ILINTSY (in Jewish sources, Linets), town in Vinnitsa district, Ukraine. Jews started to settle there in the mid-17th century. By 1765 they numbered 386 persons. After its incorporation into Russia in 1793 it belonged administratively to the Kiev province. In 1790 the Jews numbered 423. In 1852 all of the town's 76 artisans were Jews. The community numbered 3,407 in 1847, 4,993 (49.7% of the total population) in 1897, and 5,407 (46.8%) in 1926. Before WWI almost all the shops belonged to Jewish merchants, among them were 36 textile stores, 19 groceries, and 11 stores for leather products. At this time there were six synagogues and a private school for boys in operation. Two pogroms, perpetrated by *Denikin's army, occurred in 1919. During the interwar period many Jews left Ilintsy, and by 1939 their number had dropped to 2,217 (total population 3,484). Many changes occurred in Jewish economic life at this time. The shopkeepers disappeared from the scene by the end of the 1920s and the artisans were forced to join cooperatives. Some of these cooperatives developed into garment and shoe factories. At the end of 1931 there were still 500 unemployed Jewish youngsters in the town. There existed a Yiddish school with about 250 pupils, and a Jewish local council operated in the 1920s.
Ilintsy was occupied by the Germans on July 23, 1941. They appointed a Judenrat and imposed a heavy fine in gold and silver on the Jews. At the end of August the Jews were concentrated in an open ghetto. In November 1941 Ukrainian police murdered 43 Jews and on April 24, 1942, 1,000 Jews were executed by the Germans. On May 27–28 another 700 Jews were murdered. In December the Germans burned down houses where Jews were hiding, shooting those who attempted to escape. The remaining Jews were sent to a labor camp on the outskirts of the town. Executions of individuals and groups occurred regularly. A small resistance group of 18 Jews was organized by David Mudrik, armed with two handguns, hand grenades, and knives. They escaped from the camp in August 1943 and organized a Jewish partisan company in the framework of the Second Stalin Brigade of the Vinnitsa district. Of the total force of 124 Jewish fighters, only 52 were armed. The town was liberated in 1944. In 1970 the Jewish population was estimated at approximately 100 (20 families). They had no synagogue. Most left in the 1990s.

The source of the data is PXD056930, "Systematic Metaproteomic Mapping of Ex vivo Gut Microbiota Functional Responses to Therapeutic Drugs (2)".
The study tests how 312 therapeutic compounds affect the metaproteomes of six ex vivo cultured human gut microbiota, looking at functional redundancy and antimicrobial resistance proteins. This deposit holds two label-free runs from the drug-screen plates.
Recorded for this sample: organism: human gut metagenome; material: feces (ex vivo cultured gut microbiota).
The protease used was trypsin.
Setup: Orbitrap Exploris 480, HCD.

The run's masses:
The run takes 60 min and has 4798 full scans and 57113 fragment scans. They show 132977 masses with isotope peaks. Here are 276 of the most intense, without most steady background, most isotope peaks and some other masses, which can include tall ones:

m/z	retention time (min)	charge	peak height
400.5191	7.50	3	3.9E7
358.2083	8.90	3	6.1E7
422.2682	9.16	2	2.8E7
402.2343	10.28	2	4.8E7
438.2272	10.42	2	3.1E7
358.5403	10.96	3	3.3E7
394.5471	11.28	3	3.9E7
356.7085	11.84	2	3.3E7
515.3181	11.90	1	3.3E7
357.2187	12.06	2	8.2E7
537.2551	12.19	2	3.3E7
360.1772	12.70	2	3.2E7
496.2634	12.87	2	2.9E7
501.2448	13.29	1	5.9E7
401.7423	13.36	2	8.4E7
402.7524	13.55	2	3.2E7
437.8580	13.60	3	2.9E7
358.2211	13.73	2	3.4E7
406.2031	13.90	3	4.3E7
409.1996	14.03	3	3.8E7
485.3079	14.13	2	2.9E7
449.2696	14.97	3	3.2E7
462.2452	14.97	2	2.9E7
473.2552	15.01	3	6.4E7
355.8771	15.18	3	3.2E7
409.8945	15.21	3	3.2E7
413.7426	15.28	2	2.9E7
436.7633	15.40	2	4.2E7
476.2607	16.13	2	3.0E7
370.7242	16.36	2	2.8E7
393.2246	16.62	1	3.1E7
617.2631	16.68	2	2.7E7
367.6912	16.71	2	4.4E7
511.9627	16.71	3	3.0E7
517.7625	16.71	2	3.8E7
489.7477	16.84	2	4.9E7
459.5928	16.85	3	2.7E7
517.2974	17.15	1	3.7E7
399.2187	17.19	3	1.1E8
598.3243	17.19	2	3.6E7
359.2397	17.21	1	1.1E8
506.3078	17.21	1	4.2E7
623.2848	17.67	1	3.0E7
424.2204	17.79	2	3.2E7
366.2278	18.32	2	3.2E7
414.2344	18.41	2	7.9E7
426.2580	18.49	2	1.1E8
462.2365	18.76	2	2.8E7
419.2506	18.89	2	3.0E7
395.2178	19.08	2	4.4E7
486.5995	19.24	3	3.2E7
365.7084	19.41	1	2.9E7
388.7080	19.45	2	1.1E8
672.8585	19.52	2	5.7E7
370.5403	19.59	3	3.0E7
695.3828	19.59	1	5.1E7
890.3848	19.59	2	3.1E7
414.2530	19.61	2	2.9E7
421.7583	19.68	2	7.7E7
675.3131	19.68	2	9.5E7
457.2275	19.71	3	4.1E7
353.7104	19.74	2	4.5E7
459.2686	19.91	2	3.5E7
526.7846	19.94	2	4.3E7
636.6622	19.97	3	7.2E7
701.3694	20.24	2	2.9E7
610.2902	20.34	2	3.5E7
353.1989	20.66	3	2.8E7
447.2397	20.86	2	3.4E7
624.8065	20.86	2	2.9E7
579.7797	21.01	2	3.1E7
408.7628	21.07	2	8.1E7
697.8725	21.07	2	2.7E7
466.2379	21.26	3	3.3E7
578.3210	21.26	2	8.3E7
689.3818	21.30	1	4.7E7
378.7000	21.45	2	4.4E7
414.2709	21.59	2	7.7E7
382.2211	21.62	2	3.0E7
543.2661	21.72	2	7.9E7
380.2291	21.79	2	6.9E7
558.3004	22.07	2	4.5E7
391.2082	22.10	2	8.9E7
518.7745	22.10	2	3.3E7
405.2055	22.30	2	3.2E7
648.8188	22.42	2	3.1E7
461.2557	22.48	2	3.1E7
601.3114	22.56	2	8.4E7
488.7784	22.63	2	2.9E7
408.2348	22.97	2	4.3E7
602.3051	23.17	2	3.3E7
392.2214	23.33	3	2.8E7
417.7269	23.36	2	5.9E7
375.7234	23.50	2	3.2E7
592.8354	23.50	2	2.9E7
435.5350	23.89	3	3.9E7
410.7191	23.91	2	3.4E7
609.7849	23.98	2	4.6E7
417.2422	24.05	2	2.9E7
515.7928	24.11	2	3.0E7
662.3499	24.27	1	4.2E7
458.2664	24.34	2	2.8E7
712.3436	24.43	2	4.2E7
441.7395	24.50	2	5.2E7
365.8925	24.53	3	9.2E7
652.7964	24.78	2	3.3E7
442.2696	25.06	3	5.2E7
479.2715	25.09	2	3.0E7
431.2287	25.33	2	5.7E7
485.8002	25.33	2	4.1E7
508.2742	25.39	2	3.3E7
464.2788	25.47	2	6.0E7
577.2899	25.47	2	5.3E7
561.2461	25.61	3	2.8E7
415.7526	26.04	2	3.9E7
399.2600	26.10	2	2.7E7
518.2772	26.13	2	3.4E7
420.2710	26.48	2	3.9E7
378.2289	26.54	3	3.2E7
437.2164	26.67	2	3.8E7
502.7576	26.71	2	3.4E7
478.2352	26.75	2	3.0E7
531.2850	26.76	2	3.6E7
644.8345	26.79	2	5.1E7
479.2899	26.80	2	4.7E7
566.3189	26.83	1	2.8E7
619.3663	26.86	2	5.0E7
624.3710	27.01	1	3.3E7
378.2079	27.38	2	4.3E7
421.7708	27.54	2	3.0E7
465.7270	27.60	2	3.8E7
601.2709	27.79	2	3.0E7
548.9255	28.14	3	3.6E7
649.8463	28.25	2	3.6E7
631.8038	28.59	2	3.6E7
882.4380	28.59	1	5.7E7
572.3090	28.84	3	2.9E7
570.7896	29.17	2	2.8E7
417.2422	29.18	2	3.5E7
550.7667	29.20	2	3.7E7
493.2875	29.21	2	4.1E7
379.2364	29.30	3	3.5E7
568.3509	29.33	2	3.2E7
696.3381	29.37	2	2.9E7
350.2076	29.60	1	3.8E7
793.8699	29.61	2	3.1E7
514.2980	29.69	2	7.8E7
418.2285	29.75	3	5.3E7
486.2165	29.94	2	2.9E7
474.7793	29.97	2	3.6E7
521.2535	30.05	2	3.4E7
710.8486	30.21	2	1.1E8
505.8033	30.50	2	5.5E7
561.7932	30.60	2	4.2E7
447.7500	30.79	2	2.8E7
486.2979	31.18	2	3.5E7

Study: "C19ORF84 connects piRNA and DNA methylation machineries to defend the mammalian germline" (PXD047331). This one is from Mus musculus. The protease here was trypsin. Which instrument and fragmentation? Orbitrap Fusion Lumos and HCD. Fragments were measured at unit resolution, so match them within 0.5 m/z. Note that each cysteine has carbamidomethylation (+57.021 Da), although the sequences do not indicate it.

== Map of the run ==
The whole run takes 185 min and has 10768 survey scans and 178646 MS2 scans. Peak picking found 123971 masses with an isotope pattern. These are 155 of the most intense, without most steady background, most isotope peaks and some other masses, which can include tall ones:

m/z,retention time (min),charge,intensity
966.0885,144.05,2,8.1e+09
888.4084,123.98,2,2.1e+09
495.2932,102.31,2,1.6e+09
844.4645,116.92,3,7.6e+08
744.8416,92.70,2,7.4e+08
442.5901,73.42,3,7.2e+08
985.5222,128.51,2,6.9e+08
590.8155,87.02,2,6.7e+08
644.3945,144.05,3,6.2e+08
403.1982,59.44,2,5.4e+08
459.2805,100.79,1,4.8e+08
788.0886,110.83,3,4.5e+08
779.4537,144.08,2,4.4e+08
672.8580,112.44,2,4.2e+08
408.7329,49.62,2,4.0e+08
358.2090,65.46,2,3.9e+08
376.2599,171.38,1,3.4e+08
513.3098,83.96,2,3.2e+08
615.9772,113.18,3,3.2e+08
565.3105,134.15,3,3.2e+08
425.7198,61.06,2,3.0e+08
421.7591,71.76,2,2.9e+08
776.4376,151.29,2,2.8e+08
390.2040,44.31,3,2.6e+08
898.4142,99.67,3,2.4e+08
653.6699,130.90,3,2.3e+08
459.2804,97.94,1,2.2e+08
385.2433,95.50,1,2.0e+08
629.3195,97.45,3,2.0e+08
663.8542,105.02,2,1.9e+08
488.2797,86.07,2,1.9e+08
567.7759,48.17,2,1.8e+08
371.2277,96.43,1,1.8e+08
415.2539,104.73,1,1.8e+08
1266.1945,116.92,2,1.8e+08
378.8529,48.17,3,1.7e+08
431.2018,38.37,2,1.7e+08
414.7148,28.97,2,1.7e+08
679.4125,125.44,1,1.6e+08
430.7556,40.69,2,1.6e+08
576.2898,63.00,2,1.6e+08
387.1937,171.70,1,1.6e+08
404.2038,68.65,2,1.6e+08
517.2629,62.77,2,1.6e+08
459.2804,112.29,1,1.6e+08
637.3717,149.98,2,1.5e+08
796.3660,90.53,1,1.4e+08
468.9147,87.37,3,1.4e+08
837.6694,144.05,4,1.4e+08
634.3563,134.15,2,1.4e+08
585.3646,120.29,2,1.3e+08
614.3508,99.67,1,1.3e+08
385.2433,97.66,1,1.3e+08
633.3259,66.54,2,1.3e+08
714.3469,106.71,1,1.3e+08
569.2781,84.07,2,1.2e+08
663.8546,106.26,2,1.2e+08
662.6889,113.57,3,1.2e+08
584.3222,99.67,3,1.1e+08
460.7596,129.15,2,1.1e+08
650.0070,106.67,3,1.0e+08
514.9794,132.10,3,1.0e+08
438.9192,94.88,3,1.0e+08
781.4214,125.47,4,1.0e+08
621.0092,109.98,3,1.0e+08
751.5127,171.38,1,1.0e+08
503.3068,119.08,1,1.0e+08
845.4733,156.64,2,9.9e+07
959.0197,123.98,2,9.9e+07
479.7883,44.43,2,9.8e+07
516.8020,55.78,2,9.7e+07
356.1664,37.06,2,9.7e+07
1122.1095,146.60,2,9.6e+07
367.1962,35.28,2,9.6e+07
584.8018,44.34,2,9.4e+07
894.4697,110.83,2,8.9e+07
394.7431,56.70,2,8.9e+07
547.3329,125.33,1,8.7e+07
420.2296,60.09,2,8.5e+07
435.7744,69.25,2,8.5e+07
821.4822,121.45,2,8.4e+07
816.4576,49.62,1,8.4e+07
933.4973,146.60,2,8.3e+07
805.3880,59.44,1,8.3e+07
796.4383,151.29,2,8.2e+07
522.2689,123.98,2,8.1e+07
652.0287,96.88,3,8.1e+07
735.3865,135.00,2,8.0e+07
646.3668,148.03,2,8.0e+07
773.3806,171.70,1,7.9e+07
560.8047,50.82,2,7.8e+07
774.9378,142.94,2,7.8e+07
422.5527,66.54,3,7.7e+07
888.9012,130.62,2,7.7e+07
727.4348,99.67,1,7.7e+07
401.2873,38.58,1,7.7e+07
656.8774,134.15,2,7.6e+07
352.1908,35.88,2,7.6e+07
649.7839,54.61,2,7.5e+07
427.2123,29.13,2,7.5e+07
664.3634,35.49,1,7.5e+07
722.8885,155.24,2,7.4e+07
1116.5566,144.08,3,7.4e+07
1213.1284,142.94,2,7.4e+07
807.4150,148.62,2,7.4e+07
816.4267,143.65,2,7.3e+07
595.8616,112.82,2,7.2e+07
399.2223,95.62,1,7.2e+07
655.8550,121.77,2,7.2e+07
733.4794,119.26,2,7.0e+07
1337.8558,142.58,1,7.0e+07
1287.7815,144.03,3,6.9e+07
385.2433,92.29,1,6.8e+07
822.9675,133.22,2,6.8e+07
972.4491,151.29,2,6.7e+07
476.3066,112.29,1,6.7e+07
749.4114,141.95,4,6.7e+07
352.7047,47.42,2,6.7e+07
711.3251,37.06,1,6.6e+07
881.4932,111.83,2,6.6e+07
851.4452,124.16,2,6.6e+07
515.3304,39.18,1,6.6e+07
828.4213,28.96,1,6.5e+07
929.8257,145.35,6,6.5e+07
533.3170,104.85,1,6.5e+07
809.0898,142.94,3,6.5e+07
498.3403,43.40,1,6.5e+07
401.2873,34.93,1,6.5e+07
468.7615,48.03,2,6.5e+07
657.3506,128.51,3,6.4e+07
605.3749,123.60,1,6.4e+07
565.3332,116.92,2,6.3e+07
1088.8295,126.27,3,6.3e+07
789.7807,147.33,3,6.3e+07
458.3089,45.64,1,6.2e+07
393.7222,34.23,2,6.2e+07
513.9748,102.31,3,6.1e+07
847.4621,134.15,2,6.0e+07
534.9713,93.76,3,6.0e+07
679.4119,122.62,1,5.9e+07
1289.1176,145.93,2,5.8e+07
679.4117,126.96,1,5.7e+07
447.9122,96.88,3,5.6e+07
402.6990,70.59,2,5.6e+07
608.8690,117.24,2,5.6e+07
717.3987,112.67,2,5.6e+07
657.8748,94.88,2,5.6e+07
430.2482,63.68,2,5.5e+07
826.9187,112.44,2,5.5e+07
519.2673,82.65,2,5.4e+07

[Shmuel Spector (2nd ed.)]
Source: Encyclopaedia Judaica. © 2008 The Gale Group. All Rights Reserved.